The evacuation from Dunkirk was one of the biggest operations of the Second World War and was one of the major factors in enabling the Allies to continue fighting.
It was the largest military evacuation in history, taking place between May 27 and June 4, 1940 after Nazi Blitzkreig – ‘Lightning War’ – saw German forces sweep through Europe.
The evacuation, known as Operation Dynamo, saw an estimated 338,000 Allied troops rescued from northern France. But 11,000 Britons were killed during the operation – and another 40,000 were captured and imprisoned.
Described as a ‘miracle of deliverance’ by wartime prime minister Winston Churchill, it is seen as one of several events in 1940 that determined the eventual outcome of the war.
The Second World War began after Germany invaded Poland in 1939, but for a number of months there was little further action on land.
But in early 1940, Germany invaded Denmark and Norway and then launched an offensive against Belgium and France in western Europe.
Hitler’s troops advanced rapidly, taking Paris – which they never achieved in the First World War – and moved towards the Channel.
It was the largest military evacuation in history, taking place between May 27 and June 4, 1940. The evacuation, known as Operation Dynamo, saw an estimated 338,000 Allied troops rescued from northern France. But 11,000 Britons were killed during the operation – and another 40,000 were captured and imprisoned
They reached the coast towards the end of May 1940, pinning back the Allied forces, including several hundred thousand troops of the British Expeditionary Force. Military leaders quickly realised there was no way they would be able to stay on mainland Europe.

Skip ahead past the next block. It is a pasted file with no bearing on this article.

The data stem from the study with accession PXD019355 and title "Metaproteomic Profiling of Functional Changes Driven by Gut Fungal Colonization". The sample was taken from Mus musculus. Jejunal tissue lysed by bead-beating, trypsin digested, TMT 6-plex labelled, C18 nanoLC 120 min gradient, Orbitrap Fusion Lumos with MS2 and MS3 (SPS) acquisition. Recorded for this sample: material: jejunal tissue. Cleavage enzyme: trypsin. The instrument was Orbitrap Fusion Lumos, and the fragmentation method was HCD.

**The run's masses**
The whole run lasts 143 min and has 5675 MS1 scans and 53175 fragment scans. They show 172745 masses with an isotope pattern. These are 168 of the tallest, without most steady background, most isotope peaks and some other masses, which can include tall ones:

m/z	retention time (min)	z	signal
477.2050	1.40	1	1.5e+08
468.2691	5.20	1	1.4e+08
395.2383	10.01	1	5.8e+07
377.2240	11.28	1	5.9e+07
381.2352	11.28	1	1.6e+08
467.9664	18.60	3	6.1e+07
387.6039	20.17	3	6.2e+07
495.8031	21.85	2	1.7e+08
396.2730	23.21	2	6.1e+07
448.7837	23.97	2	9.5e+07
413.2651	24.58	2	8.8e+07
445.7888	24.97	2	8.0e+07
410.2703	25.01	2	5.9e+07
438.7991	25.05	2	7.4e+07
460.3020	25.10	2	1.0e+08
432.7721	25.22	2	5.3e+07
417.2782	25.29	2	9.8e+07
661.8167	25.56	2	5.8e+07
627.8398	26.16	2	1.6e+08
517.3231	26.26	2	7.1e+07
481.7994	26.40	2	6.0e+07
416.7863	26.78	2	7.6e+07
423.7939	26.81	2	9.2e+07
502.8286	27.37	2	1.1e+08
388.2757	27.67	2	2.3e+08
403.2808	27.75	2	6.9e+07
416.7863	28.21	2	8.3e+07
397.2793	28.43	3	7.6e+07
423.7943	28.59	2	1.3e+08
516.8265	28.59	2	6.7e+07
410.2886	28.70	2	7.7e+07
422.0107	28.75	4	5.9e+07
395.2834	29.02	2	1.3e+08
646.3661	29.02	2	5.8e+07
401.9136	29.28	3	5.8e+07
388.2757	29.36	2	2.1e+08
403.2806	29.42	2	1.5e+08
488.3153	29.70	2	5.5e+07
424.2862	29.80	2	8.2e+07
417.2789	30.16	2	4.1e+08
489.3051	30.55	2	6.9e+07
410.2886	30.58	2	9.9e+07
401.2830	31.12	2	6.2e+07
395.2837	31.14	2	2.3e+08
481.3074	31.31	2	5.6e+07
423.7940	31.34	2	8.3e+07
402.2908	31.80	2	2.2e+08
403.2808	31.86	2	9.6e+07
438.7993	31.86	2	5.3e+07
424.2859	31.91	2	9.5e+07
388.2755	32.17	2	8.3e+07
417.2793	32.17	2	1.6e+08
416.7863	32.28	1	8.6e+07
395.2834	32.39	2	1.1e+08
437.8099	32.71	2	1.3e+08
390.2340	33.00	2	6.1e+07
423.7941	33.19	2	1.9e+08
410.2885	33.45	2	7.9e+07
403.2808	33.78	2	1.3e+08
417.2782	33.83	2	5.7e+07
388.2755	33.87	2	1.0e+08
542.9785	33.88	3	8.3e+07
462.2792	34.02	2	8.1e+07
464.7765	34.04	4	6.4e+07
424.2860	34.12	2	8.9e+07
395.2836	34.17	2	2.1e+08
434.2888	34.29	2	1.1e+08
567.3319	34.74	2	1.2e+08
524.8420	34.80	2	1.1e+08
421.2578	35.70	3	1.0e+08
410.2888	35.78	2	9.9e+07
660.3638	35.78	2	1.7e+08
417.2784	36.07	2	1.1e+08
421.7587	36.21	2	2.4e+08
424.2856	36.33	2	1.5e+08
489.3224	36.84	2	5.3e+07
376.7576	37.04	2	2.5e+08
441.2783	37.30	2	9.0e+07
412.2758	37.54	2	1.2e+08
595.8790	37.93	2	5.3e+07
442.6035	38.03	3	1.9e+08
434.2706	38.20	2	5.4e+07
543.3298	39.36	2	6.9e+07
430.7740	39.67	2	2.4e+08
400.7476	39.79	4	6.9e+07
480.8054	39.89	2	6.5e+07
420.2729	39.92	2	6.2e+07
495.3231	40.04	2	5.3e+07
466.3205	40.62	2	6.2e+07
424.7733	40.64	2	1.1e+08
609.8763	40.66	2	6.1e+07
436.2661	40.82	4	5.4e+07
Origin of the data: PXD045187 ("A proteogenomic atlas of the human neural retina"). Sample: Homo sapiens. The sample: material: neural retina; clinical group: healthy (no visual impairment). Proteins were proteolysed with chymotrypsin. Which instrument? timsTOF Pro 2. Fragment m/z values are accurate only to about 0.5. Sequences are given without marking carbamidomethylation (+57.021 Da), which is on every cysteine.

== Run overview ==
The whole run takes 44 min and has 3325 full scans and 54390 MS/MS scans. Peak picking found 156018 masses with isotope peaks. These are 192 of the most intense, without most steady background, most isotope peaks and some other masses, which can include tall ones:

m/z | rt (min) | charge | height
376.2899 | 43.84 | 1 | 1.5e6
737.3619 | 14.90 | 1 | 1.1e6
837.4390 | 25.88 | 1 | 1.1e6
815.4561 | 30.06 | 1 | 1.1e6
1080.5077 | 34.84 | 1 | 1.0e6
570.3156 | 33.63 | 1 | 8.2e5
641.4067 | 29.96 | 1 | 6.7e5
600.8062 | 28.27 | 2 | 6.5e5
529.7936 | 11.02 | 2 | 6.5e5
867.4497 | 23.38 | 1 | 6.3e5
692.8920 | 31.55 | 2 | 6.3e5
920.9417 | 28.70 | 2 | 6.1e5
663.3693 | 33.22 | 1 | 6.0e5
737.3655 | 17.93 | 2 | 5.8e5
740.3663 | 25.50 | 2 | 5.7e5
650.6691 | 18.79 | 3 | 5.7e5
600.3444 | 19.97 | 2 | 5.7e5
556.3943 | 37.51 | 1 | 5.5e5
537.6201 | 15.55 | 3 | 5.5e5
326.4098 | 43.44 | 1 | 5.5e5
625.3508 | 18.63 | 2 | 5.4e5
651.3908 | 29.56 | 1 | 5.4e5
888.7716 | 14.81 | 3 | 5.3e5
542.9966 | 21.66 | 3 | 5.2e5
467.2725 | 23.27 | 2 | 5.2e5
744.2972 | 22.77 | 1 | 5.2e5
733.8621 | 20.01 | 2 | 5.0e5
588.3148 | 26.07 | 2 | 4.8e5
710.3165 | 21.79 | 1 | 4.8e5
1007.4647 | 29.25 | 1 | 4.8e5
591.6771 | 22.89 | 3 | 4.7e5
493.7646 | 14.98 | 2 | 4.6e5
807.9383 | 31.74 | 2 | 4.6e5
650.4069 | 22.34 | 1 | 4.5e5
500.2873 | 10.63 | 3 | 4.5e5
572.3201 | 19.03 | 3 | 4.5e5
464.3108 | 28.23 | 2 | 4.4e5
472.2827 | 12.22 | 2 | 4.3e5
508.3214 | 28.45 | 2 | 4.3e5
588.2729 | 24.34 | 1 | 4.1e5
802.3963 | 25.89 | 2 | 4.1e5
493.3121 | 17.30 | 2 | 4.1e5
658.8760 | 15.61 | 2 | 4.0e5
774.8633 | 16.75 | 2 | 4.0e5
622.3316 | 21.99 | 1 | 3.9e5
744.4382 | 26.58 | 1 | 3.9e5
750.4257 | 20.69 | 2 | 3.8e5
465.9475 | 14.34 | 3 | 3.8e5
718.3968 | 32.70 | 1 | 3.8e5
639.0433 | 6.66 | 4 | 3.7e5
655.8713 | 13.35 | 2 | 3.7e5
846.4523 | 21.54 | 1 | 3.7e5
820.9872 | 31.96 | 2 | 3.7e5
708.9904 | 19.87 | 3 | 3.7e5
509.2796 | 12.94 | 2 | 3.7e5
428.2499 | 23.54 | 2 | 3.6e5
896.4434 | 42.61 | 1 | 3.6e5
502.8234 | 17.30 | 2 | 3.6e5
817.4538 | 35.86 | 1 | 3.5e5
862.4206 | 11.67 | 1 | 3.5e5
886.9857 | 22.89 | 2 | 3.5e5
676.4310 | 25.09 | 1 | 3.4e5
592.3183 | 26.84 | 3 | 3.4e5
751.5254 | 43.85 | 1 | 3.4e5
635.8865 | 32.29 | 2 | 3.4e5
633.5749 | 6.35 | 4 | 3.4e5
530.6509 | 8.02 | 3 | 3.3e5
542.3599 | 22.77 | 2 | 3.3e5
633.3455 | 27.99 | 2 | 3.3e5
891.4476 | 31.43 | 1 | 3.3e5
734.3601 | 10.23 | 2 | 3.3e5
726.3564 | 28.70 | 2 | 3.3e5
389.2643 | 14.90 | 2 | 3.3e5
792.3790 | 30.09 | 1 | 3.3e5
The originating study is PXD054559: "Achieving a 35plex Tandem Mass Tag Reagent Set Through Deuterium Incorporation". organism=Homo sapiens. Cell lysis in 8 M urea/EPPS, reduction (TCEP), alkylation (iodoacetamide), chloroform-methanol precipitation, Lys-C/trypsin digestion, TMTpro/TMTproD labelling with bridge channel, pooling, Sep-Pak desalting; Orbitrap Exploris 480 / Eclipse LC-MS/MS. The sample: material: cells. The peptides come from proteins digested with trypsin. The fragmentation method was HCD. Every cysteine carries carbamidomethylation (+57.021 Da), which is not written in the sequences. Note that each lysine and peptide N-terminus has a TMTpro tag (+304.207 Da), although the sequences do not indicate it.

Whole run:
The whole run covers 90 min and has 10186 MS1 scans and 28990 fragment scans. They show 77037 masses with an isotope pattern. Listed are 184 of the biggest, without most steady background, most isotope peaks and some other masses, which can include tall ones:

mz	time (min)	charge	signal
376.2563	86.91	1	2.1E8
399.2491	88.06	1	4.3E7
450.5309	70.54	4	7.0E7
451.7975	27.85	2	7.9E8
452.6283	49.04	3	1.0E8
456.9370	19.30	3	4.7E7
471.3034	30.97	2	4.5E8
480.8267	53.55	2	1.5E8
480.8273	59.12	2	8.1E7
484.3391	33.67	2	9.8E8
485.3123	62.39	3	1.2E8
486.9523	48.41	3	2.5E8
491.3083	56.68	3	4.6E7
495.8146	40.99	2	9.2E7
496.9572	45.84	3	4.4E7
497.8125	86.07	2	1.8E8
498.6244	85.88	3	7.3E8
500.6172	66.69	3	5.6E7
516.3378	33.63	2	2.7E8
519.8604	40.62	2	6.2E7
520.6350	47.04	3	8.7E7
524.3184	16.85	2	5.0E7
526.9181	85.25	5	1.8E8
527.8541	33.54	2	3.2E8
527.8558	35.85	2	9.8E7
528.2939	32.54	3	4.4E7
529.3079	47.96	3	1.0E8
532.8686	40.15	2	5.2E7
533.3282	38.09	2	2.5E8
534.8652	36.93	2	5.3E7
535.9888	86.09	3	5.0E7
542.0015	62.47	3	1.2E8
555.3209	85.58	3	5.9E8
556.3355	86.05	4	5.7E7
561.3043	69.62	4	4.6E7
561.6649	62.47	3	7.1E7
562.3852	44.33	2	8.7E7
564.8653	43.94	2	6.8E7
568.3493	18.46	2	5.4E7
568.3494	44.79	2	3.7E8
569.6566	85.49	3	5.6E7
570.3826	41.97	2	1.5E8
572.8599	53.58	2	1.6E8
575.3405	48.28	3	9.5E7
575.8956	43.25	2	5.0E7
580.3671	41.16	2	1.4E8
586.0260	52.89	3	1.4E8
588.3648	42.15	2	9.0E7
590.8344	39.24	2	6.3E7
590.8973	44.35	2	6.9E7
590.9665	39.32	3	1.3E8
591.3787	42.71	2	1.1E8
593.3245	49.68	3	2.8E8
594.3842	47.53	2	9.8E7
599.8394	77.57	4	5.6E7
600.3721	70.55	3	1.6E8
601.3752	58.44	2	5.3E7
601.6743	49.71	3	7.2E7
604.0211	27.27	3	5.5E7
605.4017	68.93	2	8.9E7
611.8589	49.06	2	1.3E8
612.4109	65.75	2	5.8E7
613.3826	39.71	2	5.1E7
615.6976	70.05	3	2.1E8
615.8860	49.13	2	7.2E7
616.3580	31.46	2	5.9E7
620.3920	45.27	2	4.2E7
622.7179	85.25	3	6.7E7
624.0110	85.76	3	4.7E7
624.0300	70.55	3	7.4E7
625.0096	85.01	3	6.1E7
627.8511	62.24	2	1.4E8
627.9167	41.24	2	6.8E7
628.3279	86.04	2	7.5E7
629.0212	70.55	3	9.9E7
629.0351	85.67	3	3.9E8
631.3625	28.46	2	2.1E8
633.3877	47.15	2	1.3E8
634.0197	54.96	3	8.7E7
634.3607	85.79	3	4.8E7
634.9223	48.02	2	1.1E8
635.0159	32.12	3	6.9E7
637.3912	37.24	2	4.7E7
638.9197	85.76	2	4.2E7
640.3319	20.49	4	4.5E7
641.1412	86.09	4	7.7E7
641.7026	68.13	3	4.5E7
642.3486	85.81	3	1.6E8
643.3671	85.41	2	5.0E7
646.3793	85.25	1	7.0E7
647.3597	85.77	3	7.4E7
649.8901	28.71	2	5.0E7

Operational command fell to Bertram Ramsay, a retired vice-admiral who was recalled to service in 1939. From a room deep in the cliffs at Dover, Ramsay and his staff pieced together Operation Dynamo, a daring rescue mission by the Royal Navy to get troops off the beaches around Dunkirk and back to Britain.
On May 14, 1940 the call went out. The BBC made the announcement: ‘The Admiralty have made an order requesting all owners of self-propelled pleasure craft between 30ft and 100ft in length to send all particulars to the Admiralty within 14 days from today if they have not already been offered or requisitioned.’
Boats of all sorts were requisitioned – from those for hire on the Thames to pleasure yachts – and manned by naval personnel, though in some cases boats were taken over to Dunkirk by the owners themselves.
They sailed from Dover, the closest point, to allow them the shortest crossing. On May 29, Operation Dynamo was put into action.
When they got to Dunkirk they faced chaos. Soldiers were hiding in sand dunes from aerial attack, much of the town of Dunkirk had been reduced to ruins by the bombardment and the German forces were closing in.
Above them, RAF Spitfire and Hurricane fighters were headed inland to attack the German fighter planes to head them off and protect the men on the beaches.
As the little ships arrived they were directed to different sectors. Many did not have radios, so the only methods of communication were by shouting to those on the beaches or by semaphore.
Space was so tight, with decks crammed full, that soldiers could only carry their rifles. A huge amount of equipment, including aircraft, tanks and heavy guns, had to be left behind.
The little ships were meant to bring soldiers to the larger ships, but some ended up ferrying people all the way back to England. The evacuation lasted for several days.
Prime Minister Churchill and his advisers had expected that it would be possible to rescue only 20,000 to 30,00 men, but by June 4 more than 300,000 had been saved.
The exact number was impossible to gauge – though 338,000 is an accepted estimate – but it is thought that over the week up to 400,000 British, French and Belgian troops were rescued – men who would return to fight in Europe and eventually help win the war.
But there were also heavy losses, with around 90,000 dead, wounded or taken prisoner. A number of ships were also lost, through enemy action, running aground and breaking down. Despite this, the evacuation itself was regarded as a success and a great boost for morale.
In a famous speech to the House of Commons, Churchill praised the ‘miracle of Dunkirk’ and resolved that Britain would fight on: ‘We shall fight on the beaches, we shall fight on the landing grounds, we shall fight in the fields and in the streets, we shall fight in the hills. We shall never surrender!’